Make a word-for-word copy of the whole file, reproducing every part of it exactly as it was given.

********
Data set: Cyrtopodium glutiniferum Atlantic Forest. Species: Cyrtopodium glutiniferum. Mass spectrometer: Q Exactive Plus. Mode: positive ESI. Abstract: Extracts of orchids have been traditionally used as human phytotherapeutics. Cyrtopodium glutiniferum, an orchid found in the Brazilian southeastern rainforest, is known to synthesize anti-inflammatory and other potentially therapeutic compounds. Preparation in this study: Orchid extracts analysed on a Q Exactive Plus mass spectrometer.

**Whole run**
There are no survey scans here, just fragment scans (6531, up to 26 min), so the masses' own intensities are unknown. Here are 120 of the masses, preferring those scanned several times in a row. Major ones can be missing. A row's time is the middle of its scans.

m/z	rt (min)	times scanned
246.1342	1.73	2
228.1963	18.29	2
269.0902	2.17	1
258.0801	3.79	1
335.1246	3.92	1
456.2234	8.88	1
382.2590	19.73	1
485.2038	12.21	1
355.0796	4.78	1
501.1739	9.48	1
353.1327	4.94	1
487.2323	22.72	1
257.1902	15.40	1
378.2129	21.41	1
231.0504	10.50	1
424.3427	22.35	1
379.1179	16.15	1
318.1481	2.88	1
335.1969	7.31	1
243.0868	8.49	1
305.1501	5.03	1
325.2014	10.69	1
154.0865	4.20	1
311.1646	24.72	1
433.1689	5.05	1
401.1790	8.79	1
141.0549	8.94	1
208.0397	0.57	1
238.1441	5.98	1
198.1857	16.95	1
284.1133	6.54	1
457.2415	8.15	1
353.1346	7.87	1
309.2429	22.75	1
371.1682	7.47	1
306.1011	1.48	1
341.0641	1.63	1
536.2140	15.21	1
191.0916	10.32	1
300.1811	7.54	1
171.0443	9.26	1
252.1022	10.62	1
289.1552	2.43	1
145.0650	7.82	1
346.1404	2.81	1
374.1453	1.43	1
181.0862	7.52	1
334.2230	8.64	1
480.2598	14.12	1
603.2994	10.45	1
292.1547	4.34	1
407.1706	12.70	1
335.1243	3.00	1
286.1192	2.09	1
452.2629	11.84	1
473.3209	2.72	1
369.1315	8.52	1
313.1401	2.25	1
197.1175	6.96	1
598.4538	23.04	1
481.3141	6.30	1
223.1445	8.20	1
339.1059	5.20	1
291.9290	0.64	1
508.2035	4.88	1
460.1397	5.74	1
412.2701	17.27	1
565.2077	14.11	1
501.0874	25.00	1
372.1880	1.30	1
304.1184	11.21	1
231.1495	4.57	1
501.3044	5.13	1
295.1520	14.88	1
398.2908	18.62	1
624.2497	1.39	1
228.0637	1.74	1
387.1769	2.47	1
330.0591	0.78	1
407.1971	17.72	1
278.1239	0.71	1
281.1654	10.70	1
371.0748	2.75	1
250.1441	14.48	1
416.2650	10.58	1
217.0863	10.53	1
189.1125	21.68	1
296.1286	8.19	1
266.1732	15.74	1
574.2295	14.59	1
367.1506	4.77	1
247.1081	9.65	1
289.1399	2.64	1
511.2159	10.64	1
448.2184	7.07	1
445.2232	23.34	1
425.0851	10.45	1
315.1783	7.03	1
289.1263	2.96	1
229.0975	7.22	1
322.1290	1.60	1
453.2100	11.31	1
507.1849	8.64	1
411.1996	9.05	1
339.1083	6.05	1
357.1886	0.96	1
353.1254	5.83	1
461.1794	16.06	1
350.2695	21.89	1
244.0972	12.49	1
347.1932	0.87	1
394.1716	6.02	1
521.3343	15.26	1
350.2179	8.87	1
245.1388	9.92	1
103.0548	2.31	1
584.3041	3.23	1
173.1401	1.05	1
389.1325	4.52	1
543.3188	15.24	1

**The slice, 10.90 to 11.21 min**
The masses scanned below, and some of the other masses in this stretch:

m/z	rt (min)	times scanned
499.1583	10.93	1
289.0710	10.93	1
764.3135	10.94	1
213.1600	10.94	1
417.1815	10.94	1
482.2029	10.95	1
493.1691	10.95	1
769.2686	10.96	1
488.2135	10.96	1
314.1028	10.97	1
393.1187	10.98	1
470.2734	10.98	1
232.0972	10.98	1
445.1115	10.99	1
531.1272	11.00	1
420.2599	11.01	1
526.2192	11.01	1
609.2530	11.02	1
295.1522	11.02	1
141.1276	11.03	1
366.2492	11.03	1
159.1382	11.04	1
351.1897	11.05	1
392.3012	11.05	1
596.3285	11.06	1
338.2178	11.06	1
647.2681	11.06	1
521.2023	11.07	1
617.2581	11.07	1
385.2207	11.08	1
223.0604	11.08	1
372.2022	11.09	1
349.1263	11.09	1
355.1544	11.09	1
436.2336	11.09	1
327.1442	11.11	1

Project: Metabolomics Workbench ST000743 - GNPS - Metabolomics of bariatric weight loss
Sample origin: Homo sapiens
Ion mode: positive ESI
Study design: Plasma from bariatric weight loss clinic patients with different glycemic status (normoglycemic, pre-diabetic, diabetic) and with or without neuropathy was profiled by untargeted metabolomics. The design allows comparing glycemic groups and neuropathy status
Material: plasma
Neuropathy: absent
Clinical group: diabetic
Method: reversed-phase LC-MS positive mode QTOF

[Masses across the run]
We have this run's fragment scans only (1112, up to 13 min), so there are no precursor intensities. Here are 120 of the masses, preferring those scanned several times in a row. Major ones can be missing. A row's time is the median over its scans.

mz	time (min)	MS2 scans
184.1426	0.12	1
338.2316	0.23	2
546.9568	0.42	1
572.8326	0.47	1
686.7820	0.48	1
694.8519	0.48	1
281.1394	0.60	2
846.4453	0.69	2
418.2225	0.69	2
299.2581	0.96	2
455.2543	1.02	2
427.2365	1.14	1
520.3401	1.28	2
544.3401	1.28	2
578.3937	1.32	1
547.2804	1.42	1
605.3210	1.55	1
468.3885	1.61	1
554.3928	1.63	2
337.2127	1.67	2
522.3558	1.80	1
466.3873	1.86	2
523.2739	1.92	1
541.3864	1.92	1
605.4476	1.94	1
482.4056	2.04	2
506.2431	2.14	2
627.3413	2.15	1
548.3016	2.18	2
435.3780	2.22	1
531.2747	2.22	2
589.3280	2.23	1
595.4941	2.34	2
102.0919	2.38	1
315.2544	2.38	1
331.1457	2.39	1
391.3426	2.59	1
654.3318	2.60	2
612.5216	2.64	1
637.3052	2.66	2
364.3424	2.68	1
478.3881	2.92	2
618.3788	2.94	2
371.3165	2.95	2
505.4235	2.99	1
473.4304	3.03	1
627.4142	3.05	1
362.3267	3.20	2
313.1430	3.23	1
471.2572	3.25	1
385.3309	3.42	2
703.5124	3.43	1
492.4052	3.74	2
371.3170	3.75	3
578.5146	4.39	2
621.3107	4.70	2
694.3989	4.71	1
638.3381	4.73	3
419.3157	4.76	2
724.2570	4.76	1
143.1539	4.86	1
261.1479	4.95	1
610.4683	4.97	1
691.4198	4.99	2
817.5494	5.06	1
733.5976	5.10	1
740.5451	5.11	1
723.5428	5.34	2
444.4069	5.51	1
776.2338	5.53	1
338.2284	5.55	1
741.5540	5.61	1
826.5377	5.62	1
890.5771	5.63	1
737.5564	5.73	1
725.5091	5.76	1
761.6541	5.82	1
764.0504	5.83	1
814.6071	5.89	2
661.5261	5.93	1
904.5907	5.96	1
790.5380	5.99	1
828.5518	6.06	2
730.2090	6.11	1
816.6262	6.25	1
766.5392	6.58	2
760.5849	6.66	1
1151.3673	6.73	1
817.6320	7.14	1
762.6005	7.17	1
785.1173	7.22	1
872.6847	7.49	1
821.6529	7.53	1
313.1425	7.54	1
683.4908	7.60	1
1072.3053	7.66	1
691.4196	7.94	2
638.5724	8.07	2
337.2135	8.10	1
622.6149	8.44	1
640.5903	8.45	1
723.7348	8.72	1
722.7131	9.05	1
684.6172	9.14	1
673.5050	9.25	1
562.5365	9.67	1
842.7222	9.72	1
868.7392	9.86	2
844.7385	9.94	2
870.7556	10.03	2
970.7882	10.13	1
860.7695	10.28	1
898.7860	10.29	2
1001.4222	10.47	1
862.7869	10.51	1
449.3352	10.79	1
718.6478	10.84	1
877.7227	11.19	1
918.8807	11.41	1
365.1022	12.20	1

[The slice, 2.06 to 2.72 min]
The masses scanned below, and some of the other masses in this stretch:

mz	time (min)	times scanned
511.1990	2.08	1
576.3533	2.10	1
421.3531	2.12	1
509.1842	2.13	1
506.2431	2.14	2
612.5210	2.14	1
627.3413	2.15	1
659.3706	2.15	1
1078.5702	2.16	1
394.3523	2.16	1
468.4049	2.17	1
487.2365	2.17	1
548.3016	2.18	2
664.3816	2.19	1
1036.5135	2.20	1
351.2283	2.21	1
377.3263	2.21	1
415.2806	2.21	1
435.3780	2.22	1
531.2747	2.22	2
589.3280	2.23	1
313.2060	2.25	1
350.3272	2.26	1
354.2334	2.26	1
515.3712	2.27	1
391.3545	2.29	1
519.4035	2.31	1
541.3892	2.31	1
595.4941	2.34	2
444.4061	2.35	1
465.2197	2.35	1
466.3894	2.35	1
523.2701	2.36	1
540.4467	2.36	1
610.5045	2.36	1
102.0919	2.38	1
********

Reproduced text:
Data set: Cyrtopodium glutiniferum Atlantic Forest. Species: Cyrtopodium glutiniferum. Mass spectrometer: Q Exactive Plus. Mode: positive ESI. Abstract: Extracts of orchids have been traditionally used as human phytotherapeutics. Cyrtopodium glutiniferum, an orchid found in the Brazilian southeastern rainforest, is known to synthesize anti-inflammatory and other potentially therapeutic compounds. Preparation in this study: Orchid extracts analysed on a Q Exactive Plus mass spectrometer.

**Whole run**
There are no survey scans here, just fragment scans (6531, up to 26 min), so the masses' own intensities are unknown. Here are 120 of the masses, preferring those scanned several times in a row. Major ones can be missing. A row's time is the middle of its scans.

m/z	rt (min)	times scanned
246.1342	1.73	2
228.1963	18.29	2
269.0902	2.17	1
258.0801	3.79	1
335.1246	3.92	1
456.2234	8.88	1
382.2590	19.73	1
485.2038	12.21	1
355.0796	4.78	1
501.1739	9.48	1
353.1327	4.94	1
487.2323	22.72	1
257.1902	15.40	1
378.2129	21.41	1
231.0504	10.50	1
424.3427	22.35	1
379.1179	16.15	1
318.1481	2.88	1
335.1969	7.31	1
243.0868	8.49	1
305.1501	5.03	1
325.2014	10.69	1
154.0865	4.20	1
311.1646	24.72	1
433.1689	5.05	1
401.1790	8.79	1
141.0549	8.94	1
208.0397	0.57	1
238.1441	5.98	1
198.1857	16.95	1
284.1133	6.54	1
457.2415	8.15	1
353.1346	7.87	1
309.2429	22.75	1
371.1682	7.47	1
306.1011	1.48	1
341.0641	1.63	1
536.2140	15.21	1
191.0916	10.32	1
300.1811	7.54	1
171.0443	9.26	1
252.1022	10.62	1
289.1552	2.43	1
145.0650	7.82	1
346.1404	2.81	1
374.1453	1.43	1
181.0862	7.52	1
334.2230	8.64	1
480.2598	14.12	1
603.2994	10.45	1
292.1547	4.34	1
407.1706	12.70	1
335.1243	3.00	1
286.1192	2.09	1
452.2629	11.84	1
473.3209	2.72	1
369.1315	8.52	1
313.1401	2.25	1
197.1175	6.96	1
598.4538	23.04	1
481.3141	6.30	1
223.1445	8.20	1
339.1059	5.20	1
291.9290	0.64	1
508.2035	4.88	1
460.1397	5.74	1
412.2701	17.27	1
565.2077	14.11	1
501.0874	25.00	1
372.1880	1.30	1
304.1184	11.21	1
231.1495	4.57	1
501.3044	5.13	1
295.1520	14.88	1
398.2908	18.62	1
624.2497	1.39	1
228.0637	1.74	1
387.1769	2.47	1
330.0591	0.78	1
407.1971	17.72	1
278.1239	0.71	1
281.1654	10.70	1
371.0748	2.75	1
250.1441	14.48	1
416.2650	10.58	1
217.0863	10.53	1
189.1125	21.68	1
296.1286	8.19	1
266.1732	15.74	1
574.2295	14.59	1
367.1506	4.77	1
247.1081	9.65	1
289.1399	2.64	1
511.2159	10.64	1
448.2184	7.07	1
445.2232	23.34	1
425.0851	10.45	1
315.1783	7.03	1
289.1263	2.96	1
229.0975	7.22	1
322.1290	1.60	1
453.2100	11.31	1
507.1849	8.64	1
411.1996	9.05	1
339.1083	6.05	1
357.1886	0.96	1
353.1254	5.83	1
461.1794	16.06	1
350.2695	21.89	1
244.0972	12.49	1
347.1932	0.87	1
394.1716	6.02	1
521.3343	15.26	1
350.2179	8.87	1
245.1388	9.92	1
103.0548	2.31	1
584.3041	3.23	1
173.1401	1.05	1
389.1325	4.52	1
543.3188	15.24	1

**The slice, 10.90 to 11.21 min**
The masses scanned below, and some of the other masses in this stretch:

m/z	rt (min)	times scanned
499.1583	10.93	1
289.0710	10.93	1
764.3135	10.94	1
213.1600	10.94	1
417.1815	10.94	1
482.2029	10.95	1
493.1691	10.95	1
769.2686	10.96	1
488.2135	10.96	1
314.1028	10.97	1
393.1187	10.98	1
470.2734	10.98	1
232.0972	10.98	1
445.1115	10.99	1
531.1272	11.00	1
420.2599	11.01	1
526.2192	11.01	1
609.2530	11.02	1
295.1522	11.02	1
141.1276	11.03	1
366.2492	11.03	1
159.1382	11.04	1
351.1897	11.05	1
392.3012	11.05	1
596.3285	11.06	1
338.2178	11.06	1
647.2681	11.06	1
521.2023	11.07	1
617.2581	11.07	1
385.2207	11.08	1
223.0604	11.08	1
372.2022	11.09	1
349.1263	11.09	1
355.1544	11.09	1
436.2336	11.09	1
327.1442	11.11	1

Project: Metabolomics Workbench ST000743 - GNPS - Metabolomics of bariatric weight loss
Sample origin: Homo sapiens
Ion mode: positive ESI
Study design: Plasma from bariatric weight loss clinic patients with different glycemic status (normoglycemic, pre-diabetic, diabetic) and with or without neuropathy was profiled by untargeted metabolomics. The design allows comparing glycemic groups and neuropathy status
Material: plasma
Neuropathy: absent
Clinical group: diabetic
Method: reversed-phase LC-MS positive mode QTOF

[Masses across the run]
We have this run's fragment scans only (1112, up to 13 min), so there are no precursor intensities. Here are 120 of the masses, preferring those scanned several times in a row. Major ones can be missing. A row's time is the median over its scans.

mz	time (min)	MS2 scans
184.1426	0.12	1
338.2316	0.23	2
546.9568	0.42	1
572.8326	0.47	1
686.7820	0.48	1
694.8519	0.48	1
281.1394	0.60	2
846.4453	0.69	2
418.2225	0.69	2
299.2581	0.96	2
455.2543	1.02	2
427.2365	1.14	1
520.3401	1.28	2
544.3401	1.28	2
578.3937	1.32	1
547.2804	1.42	1
605.3210	1.55	1
468.3885	1.61	1
554.3928	1.63	2
337.2127	1.67	2
522.3558	1.80	1
466.3873	1.86	2
523.2739	1.92	1
541.3864	1.92	1
605.4476	1.94	1
482.4056	2.04	2
506.2431	2.14	2
627.3413	2.15	1
548.3016	2.18	2
435.3780	2.22	1
531.2747	2.22	2
589.3280	2.23	1
595.4941	2.34	2
102.0919	2.38	1
315.2544	2.38	1
331.1457	2.39	1
391.3426	2.59	1
654.3318	2.60	2
612.5216	2.64	1
637.3052	2.66	2
364.3424	2.68	1
478.3881	2.92	2
618.3788	2.94	2
371.3165	2.95	2
505.4235	2.99	1
473.4304	3.03	1
627.4142	3.05	1
362.3267	3.20	2
313.1430	3.23	1
471.2572	3.25	1
385.3309	3.42	2
703.5124	3.43	1
492.4052	3.74	2
371.3170	3.75	3
578.5146	4.39	2
621.3107	4.70	2
694.3989	4.71	1
638.3381	4.73	3
419.3157	4.76	2
724.2570	4.76	1
143.1539	4.86	1
261.1479	4.95	1
610.4683	4.97	1
691.4198	4.99	2
817.5494	5.06	1
733.5976	5.10	1
740.5451	5.11	1
723.5428	5.34	2
444.4069	5.51	1
776.2338	5.53	1
338.2284	5.55	1
741.5540	5.61	1
826.5377	5.62	1
890.5771	5.63	1
737.5564	5.73	1
725.5091	5.76	1
761.6541	5.82	1
764.0504	5.83	1
814.6071	5.89	2
661.5261	5.93	1
904.5907	5.96	1
790.5380	5.99	1
828.5518	6.06	2
730.2090	6.11	1
816.6262	6.25	1
766.5392	6.58	2
760.5849	6.66	1
1151.3673	6.73	1
817.6320	7.14	1
762.6005	7.17	1
785.1173	7.22	1
872.6847	7.49	1
821.6529	7.53	1
313.1425	7.54	1
683.4908	7.60	1
1072.3053	7.66	1
691.4196	7.94	2
638.5724	8.07	2
337.2135	8.10	1
622.6149	8.44	1
640.5903	8.45	1
723.7348	8.72	1
722.7131	9.05	1
684.6172	9.14	1
673.5050	9.25	1
562.5365	9.67	1
842.7222	9.72	1
868.7392	9.86	2
844.7385	9.94	2
870.7556	10.03	2
970.7882	10.13	1
860.7695	10.28	1
898.7860	10.29	2
1001.4222	10.47	1
862.7869	10.51	1
449.3352	10.79	1
718.6478	10.84	1
877.7227	11.19	1
918.8807	11.41	1
365.1022	12.20	1

[The slice, 2.06 to 2.72 min]
The masses scanned below, and some of the other masses in this stretch:

mz	time (min)	times scanned
511.1990	2.08	1
576.3533	2.10	1
421.3531	2.12	1
509.1842	2.13	1
506.2431	2.14	2
612.5210	2.14	1
627.3413	2.15	1
659.3706	2.15	1
1078.5702	2.16	1
394.3523	2.16	1
468.4049	2.17	1
487.2365	2.17	1
548.3016	2.18	2
664.3816	2.19	1
1036.5135	2.20	1
351.2283	2.21	1
377.3263	2.21	1
415.2806	2.21	1
435.3780	2.22	1
531.2747	2.22	2
589.3280	2.23	1
313.2060	2.25	1
350.3272	2.26	1
354.2334	2.26	1
515.3712	2.27	1
391.3545	2.29	1
519.4035	2.31	1
541.3892	2.31	1
595.4941	2.34	2
444.4061	2.35	1
465.2197	2.35	1
466.3894	2.35	1
523.2701	2.36	1
540.4467	2.36	1
610.5045	2.36	1
102.0919	2.38	1